Residential vacancies in Sydney have once again increased, indicating that the apparent rollercoaster of the city’s rental market isn’t set to level out any time soon.
According to November data from the Real Estate Institute of NSW (REINSW), vacancies increased 0.2 per cent in the state capital over the month of November, bringing the overall rate to 3 per cent.
That follows a series of months where the rate bounced around the mid 2 per cent to 3 per cent mark, after falling from a yearly high of 4.3 per cent in April 2021.
REINSW CEO Tim McKibbin said that while it was common to see the rate rise around the holidays, the events of the past year meant a traditional trajectory was anything but assured.
“Data from past years has shown us that it’s the norm for vacancies to increase across Sydney heading into the Christmas and New Year break. However, the market has been far from ‘the norm’ since April last year,” Mr McKibbin said.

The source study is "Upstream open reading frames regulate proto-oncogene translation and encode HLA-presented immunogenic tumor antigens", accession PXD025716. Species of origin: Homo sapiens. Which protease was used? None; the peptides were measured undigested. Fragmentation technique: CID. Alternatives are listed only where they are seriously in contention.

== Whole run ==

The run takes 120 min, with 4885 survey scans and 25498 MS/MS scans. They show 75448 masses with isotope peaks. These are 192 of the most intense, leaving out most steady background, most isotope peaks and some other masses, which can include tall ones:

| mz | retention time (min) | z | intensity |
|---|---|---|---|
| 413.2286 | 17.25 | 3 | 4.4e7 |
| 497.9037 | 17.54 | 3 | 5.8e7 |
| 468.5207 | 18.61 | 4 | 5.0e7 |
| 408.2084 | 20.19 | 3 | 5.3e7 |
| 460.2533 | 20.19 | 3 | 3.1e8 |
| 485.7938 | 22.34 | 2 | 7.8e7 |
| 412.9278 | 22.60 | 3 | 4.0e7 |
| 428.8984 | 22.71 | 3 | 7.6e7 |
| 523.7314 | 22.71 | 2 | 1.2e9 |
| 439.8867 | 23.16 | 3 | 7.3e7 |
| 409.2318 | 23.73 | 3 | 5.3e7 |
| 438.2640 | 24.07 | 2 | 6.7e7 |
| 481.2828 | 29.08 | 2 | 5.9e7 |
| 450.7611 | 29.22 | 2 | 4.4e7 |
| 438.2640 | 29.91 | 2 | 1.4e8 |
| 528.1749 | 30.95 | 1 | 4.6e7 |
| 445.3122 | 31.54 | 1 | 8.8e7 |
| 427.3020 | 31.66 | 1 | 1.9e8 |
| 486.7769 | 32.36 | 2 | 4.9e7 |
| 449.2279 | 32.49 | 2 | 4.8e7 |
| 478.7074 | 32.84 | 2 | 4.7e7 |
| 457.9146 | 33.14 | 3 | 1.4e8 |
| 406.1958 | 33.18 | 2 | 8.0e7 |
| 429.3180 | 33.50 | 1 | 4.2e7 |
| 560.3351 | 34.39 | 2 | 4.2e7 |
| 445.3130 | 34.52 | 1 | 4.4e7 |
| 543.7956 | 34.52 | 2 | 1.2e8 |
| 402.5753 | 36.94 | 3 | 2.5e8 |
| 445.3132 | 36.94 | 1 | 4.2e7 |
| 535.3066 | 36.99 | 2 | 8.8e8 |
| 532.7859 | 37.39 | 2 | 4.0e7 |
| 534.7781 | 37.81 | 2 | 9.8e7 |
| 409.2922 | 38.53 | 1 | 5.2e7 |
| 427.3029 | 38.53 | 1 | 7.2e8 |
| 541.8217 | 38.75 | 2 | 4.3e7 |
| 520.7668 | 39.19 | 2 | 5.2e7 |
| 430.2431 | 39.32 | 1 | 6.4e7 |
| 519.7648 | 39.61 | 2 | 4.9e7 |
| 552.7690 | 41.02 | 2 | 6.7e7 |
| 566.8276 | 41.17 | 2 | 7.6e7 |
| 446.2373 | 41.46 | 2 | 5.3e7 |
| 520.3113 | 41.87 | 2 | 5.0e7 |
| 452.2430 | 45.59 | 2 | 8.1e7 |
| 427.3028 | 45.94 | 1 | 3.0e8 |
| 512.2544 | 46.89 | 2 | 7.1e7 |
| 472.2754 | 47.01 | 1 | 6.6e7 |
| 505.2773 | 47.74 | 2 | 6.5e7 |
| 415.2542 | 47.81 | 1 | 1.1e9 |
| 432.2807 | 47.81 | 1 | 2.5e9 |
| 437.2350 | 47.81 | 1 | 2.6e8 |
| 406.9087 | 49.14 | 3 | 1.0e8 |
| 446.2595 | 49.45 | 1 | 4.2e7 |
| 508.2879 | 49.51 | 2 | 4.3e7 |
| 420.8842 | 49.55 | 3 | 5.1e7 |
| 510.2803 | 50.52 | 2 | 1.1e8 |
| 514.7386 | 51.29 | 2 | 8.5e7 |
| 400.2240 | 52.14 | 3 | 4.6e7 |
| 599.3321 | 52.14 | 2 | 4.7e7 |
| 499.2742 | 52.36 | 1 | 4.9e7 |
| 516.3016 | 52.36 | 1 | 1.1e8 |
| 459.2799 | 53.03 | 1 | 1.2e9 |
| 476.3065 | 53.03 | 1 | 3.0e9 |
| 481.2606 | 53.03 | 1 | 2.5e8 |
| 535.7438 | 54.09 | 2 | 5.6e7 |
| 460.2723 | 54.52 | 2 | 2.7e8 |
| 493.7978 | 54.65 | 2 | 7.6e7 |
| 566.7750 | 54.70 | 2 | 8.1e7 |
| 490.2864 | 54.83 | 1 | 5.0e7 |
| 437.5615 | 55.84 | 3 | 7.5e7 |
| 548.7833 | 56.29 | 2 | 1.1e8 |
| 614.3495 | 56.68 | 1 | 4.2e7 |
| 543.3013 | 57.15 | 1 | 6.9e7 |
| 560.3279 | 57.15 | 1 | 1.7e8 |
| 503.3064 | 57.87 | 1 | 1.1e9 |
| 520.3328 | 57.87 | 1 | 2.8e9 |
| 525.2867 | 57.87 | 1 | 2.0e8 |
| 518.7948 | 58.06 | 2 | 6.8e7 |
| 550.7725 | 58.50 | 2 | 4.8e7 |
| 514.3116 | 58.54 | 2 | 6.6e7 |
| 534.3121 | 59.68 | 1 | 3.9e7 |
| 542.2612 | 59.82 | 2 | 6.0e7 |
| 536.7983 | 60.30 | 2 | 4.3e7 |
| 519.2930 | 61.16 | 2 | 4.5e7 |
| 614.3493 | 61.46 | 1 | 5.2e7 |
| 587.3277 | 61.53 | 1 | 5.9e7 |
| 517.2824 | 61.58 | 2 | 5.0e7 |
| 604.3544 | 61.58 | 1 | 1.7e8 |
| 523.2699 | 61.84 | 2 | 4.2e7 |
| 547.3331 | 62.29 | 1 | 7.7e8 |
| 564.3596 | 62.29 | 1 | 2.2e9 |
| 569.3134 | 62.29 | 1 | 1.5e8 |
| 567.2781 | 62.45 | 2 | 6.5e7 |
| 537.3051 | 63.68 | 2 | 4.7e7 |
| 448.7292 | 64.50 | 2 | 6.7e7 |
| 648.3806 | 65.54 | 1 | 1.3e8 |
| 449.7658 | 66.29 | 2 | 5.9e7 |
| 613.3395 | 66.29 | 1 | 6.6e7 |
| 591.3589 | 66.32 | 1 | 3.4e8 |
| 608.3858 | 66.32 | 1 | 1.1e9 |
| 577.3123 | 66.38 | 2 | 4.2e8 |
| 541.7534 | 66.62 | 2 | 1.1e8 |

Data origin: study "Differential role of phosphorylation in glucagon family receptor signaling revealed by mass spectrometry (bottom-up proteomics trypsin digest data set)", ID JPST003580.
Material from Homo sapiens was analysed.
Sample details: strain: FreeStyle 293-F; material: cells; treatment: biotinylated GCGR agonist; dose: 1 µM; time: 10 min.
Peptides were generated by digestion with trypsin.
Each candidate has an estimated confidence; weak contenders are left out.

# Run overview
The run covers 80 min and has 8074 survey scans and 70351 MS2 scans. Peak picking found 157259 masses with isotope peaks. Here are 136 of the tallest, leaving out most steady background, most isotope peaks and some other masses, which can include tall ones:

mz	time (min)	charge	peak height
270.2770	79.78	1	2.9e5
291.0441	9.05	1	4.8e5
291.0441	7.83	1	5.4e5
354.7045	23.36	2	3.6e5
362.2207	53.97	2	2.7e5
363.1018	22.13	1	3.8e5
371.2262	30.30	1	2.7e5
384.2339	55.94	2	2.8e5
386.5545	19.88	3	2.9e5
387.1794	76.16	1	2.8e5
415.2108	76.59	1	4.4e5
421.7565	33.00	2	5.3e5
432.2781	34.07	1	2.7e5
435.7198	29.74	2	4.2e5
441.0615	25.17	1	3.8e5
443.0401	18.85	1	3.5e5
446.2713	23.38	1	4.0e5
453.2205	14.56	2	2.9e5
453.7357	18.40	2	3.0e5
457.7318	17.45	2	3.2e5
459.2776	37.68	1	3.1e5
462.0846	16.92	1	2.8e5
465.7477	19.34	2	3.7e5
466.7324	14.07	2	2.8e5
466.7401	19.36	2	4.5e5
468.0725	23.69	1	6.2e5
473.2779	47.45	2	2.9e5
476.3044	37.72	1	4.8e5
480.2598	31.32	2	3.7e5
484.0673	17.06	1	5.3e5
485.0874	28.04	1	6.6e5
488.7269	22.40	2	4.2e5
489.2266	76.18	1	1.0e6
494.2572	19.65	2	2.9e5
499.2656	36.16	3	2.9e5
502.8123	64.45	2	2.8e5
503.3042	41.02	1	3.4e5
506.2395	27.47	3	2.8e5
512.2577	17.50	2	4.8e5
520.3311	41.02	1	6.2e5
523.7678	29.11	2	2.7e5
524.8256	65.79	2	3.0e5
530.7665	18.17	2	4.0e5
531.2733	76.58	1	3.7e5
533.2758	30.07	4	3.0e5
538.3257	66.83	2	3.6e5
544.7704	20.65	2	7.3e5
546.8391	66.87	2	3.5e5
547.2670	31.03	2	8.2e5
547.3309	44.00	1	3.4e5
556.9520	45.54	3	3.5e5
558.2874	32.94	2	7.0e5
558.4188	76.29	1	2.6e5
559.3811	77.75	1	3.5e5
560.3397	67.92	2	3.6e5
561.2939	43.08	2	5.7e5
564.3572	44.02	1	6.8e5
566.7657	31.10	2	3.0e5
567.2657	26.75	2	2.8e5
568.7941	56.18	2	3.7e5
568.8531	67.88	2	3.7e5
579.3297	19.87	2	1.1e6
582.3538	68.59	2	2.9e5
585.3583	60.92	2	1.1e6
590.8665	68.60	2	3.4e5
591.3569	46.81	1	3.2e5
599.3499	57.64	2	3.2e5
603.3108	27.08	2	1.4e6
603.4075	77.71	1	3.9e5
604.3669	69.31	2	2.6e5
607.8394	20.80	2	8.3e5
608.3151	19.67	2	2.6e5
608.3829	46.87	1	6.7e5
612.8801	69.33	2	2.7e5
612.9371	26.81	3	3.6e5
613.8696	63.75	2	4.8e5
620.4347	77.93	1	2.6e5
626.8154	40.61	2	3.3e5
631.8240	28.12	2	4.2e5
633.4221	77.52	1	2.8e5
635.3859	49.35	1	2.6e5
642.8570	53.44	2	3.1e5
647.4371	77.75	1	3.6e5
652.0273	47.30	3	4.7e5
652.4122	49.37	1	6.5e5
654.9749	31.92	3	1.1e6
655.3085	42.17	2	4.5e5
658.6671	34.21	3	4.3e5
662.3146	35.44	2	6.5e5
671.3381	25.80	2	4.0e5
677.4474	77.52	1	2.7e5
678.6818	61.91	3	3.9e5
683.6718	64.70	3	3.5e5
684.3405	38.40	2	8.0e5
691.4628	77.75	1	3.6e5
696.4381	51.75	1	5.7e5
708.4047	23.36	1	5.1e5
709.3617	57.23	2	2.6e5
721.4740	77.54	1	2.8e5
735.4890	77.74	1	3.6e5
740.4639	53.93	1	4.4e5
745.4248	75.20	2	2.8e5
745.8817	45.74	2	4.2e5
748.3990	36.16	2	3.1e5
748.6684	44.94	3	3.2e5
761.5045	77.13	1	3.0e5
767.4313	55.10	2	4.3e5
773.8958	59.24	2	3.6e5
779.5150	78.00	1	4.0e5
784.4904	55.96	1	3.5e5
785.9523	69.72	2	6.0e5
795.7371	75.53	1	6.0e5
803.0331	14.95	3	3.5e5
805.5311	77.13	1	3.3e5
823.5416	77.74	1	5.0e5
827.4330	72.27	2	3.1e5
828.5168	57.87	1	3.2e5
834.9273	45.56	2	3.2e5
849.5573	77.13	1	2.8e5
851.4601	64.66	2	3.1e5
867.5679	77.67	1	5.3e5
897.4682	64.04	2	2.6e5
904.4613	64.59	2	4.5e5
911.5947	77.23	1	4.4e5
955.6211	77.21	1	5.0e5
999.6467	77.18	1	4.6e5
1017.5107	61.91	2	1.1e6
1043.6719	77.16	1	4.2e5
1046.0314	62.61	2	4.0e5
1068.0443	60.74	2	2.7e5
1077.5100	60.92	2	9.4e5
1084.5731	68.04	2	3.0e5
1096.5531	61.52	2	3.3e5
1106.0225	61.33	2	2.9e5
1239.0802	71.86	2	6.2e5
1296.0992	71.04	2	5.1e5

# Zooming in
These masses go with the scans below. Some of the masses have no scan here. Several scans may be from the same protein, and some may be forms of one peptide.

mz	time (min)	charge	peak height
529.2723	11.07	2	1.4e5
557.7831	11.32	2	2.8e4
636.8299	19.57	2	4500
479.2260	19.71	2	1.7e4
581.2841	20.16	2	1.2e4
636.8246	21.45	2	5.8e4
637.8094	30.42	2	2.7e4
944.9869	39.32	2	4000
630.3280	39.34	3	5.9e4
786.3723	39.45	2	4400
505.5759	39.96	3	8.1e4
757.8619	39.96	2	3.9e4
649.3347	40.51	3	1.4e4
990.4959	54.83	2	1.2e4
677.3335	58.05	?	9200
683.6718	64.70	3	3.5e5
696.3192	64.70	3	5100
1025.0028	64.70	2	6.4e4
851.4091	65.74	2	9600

He commended landlords and tenants alike for rolling with the punches of the year’s ups and downs, doing their best “to respond to unpredictable market conditions”.
Outside of Sydney, REINSW’s data showed that the number of available properties continued to remain low.
The vacancy rate in Wollongong dropped over the month to 0.7 per cent, while it rose slightly in Newcastle, sitting at 2 per cent.
“Rates in the Central Coast, Central West, Coffs Harbour, New England, Northern Rivers and Orana areas all dropped in November 2021, while the Albury, Mid-North Coast, Murrumbidgee, Riverina, South Coast and South Eastern areas each experience a slight uptick in the availability of rental accommodation,” Mr McKibbin said.
“High vaccination rates, easing restrictions, and state and international border openings will undoubtedly have an impact on the vacancy rates across New South Wales and we’ll be watching the market with great interest as we head into the New Year.”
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Based in Sydney, Juliet Helmke has a broad range of reporting and editorial experience across the areas of business, technology, entertainment and the arts. She was formerly Senior Editor at The New York Observer.